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Asia-Pacific
Q&A: North Korea's risk calculation
Political analysts speculate why North Korea decided to shell its southern neighbour and spark in further insecurity.
Last Modified: 25 Nov 2010 08:45 GMT
Kim Jong-il may have an urgent need for aid, and the artillery barrage may be his way of demanding it [REUTERS]

North Korea fired dozens of artillery shells at a South Korean island on Tuesday, setting dozens of houses ablaze in the heaviest attack in the region since 1953.

South Korea said four people were killed in the confrontation, and Ban Ki-moon has called it "one of the gravest incidents since the end of the Korean War."

Was North Korea's shelling a pre-meditated incident?

Experts don't agree on the exact reasoning behind North Korea's decision to assault the South Korean island of Yeonpyeong in the Yellow Sea.

North Korea's military and government are on a permanent war-footing and view military manoeuvres by South Korea and the US with alarm.

South Korea's armed forces have been holding military exercises and were conducting live firing drills in the vicinity of the disputed islands. So, it is possible that nervous North Korean officers misinterpreted, believing they were under fire.

But analysts see this as unlikely. Such drills are routine, and there appears to be nothing unusual that could have caused a misunderstanding. Also, the North's response came at least half an hour after the live firing exercise ended.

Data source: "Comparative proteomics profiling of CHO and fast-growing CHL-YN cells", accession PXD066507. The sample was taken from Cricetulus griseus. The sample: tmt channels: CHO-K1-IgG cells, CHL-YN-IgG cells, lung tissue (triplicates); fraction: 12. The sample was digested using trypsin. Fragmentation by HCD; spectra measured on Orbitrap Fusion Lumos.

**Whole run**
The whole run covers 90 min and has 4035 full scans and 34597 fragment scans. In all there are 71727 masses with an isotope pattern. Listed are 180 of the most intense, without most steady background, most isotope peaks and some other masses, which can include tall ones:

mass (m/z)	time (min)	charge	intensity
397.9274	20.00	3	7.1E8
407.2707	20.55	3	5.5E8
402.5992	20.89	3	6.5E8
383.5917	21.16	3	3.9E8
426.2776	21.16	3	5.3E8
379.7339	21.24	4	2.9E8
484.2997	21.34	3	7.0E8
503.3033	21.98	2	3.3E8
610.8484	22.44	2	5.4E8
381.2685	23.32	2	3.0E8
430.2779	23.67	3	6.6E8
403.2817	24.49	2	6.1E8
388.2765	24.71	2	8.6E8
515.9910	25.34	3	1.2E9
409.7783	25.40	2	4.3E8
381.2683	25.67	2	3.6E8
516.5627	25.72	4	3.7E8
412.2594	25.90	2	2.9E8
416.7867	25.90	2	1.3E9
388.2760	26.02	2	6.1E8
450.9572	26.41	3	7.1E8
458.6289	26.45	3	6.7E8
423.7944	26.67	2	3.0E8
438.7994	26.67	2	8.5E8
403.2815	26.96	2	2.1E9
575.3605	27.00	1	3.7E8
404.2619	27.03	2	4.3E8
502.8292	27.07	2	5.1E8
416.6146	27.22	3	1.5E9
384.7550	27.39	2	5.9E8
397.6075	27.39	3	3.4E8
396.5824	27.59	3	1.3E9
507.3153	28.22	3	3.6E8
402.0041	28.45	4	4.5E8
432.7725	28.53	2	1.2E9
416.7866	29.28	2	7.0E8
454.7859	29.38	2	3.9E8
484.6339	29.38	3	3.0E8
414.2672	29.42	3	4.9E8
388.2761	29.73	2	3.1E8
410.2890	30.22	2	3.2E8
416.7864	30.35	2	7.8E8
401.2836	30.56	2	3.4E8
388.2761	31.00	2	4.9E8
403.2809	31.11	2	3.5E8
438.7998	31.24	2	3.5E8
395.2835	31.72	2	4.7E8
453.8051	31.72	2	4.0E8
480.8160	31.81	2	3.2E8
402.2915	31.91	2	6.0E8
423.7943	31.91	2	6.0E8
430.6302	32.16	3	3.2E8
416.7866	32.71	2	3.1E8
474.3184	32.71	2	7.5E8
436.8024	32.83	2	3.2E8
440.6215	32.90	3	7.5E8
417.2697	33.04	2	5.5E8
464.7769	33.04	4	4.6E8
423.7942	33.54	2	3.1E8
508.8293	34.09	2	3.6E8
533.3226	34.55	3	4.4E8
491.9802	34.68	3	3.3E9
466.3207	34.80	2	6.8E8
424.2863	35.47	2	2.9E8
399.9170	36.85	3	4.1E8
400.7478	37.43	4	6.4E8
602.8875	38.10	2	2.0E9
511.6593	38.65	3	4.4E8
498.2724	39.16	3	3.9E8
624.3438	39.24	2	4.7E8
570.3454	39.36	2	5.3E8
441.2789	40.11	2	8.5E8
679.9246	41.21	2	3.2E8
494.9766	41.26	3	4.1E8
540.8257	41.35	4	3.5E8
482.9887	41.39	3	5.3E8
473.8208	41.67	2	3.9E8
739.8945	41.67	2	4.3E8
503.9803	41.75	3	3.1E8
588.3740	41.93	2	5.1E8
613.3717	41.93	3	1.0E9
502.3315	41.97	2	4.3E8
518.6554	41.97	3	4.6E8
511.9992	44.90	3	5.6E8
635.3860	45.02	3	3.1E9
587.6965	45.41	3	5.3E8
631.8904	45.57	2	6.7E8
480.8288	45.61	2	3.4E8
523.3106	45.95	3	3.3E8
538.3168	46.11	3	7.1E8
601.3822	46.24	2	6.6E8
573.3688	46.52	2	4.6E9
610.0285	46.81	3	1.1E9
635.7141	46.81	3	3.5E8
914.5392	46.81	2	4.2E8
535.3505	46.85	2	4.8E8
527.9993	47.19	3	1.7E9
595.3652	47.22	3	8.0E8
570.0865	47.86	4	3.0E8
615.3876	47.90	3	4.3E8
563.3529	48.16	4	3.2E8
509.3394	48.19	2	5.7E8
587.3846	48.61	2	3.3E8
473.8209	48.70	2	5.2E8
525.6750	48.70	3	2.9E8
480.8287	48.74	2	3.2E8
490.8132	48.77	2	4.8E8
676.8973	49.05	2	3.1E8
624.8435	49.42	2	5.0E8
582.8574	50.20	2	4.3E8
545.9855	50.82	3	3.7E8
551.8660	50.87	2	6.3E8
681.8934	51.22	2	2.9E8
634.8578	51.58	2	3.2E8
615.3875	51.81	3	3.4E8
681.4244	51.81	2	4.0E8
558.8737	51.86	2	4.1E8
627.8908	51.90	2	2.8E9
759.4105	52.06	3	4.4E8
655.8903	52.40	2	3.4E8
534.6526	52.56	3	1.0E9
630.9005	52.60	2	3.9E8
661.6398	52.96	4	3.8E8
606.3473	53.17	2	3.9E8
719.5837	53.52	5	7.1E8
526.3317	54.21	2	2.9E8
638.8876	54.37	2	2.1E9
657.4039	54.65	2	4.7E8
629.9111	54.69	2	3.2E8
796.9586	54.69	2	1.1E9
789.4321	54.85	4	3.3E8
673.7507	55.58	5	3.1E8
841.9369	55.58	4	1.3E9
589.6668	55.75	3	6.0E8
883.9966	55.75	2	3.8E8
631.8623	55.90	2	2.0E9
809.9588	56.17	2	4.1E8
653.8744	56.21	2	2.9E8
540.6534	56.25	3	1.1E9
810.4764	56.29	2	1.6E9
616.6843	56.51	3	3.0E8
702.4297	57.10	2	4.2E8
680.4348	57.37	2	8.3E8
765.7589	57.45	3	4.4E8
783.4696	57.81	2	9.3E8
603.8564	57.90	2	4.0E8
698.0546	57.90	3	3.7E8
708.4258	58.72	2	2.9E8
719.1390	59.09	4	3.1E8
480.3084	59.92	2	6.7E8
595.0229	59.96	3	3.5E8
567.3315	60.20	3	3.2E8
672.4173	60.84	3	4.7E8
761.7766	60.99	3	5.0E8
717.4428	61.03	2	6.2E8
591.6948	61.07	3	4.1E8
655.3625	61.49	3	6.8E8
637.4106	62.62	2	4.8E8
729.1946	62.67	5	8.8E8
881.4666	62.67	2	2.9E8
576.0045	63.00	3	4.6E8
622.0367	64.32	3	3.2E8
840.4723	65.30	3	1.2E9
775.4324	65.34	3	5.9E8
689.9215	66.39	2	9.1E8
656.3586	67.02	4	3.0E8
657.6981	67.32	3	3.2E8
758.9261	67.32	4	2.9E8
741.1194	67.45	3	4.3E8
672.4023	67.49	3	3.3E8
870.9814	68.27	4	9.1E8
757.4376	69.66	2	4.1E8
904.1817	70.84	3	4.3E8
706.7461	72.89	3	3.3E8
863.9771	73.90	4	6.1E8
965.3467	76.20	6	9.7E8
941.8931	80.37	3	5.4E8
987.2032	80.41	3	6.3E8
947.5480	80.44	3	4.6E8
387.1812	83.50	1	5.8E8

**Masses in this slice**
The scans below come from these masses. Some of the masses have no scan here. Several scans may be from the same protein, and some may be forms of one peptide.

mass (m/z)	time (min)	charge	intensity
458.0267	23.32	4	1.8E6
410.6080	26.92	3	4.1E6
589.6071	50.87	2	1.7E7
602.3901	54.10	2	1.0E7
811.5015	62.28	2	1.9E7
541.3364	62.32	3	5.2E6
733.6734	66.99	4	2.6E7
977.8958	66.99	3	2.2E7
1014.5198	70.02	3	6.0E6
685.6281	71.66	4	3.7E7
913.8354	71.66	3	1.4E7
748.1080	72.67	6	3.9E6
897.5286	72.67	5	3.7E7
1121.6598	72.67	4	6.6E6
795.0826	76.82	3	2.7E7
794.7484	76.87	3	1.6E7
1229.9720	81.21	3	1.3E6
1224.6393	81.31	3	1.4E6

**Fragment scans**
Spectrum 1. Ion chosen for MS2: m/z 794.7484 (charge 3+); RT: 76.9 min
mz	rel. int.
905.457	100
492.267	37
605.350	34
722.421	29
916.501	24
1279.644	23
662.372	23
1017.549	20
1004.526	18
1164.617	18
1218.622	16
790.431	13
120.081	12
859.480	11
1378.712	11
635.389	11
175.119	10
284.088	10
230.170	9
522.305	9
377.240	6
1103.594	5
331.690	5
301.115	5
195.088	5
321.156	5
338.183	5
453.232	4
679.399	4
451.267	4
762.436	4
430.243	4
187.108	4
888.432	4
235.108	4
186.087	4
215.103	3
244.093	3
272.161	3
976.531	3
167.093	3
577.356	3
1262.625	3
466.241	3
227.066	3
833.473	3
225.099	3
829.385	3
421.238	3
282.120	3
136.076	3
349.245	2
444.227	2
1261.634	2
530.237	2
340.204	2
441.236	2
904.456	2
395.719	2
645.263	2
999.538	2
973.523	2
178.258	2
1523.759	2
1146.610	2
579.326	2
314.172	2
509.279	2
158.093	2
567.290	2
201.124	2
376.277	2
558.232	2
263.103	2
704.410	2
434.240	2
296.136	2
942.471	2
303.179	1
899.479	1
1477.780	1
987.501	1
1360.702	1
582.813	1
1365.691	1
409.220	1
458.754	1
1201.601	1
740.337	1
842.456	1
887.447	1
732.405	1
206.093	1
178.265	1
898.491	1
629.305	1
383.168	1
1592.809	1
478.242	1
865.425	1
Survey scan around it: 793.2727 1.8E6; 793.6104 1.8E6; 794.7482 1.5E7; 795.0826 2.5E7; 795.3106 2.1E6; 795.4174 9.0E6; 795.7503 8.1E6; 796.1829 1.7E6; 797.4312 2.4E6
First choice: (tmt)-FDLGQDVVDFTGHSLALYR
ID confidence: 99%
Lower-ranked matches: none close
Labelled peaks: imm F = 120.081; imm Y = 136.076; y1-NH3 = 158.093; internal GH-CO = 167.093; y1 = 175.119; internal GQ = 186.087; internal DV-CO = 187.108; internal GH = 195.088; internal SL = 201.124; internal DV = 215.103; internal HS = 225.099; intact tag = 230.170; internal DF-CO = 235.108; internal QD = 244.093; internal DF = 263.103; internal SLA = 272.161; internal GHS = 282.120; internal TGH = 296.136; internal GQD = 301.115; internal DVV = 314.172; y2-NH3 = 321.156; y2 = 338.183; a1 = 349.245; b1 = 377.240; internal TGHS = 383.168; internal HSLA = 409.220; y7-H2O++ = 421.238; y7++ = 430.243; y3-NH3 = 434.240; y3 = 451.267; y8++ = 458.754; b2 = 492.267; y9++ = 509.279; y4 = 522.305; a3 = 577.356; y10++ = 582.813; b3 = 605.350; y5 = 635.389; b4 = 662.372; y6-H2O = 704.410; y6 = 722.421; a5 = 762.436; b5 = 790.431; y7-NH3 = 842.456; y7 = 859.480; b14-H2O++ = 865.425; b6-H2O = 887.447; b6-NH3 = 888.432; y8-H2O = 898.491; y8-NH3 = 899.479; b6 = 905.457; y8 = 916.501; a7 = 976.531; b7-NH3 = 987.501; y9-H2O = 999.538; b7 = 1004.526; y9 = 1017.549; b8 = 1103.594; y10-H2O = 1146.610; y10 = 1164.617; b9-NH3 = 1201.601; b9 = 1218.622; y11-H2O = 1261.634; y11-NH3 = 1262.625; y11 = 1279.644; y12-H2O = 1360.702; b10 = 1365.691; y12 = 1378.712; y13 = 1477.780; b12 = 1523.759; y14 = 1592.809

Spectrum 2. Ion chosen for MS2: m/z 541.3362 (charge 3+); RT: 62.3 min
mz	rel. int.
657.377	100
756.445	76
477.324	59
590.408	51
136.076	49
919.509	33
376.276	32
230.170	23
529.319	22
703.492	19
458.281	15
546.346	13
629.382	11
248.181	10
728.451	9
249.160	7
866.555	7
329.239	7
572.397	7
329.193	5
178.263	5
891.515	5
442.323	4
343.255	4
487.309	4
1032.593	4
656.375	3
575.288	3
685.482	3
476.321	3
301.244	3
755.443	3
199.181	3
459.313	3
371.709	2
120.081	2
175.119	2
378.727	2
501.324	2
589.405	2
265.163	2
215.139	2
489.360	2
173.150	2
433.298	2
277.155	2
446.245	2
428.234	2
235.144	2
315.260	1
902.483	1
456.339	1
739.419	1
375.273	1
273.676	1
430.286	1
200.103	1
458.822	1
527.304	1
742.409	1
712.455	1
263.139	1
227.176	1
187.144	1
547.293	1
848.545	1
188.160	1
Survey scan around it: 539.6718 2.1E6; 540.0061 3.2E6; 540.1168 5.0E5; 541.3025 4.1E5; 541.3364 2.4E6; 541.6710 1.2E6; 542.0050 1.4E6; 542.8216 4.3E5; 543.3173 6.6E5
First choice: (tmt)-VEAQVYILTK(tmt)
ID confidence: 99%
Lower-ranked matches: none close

It is more likely that the attack was planned in advance but that Pyongyang used the South Korean drills as a pretext. This would allow the North to claim self-defence, and indeed North Korea was unusually quick in issuing a statement saying Seoul was the aggressor.

How would the North benefit from blackmail?

For decades, North Korea's leadership has tried to get what it wants from world powers through bouts of bad behaviour, followed by promises to stop making trouble - in return for more concessions.

It is a strategy that has been highly successful. Repeatedly, Pyongyang has agreed to sweet deals with the US and its allies, only to abandon them when they cease to be useful.

"I don't expect the situation to further escalate, because North Korea has already achieved its goal of getting everyone's attention," said Xu Guangyu, a retired major general in the Chinese army, who now works for the government-run China Arms Control and Disarmament Association.

The North may well attempt more provocations to bolster its bargaining position and increase its leverage. Additionally, a third nuclear test certainly cannot be ruled out.

Do the people of North Korea expect military assertiveness?

North Korea has entered a potentially long and an unpredictable period of leadership transition, with the elevation of Kim Jong-il's youngest son, Kim Jong-un, to the rank of general in a clear signal that he is the chosen successor.

"Over several decades, North Korea has created similar geopolitical tensions in order to redirect their national interest to defence"

Young Chang, UBS analyst in Seoul

The media has begun celebrating Kim Jong-un as "the young general" - even though his military experience appears to be practically nonexistent.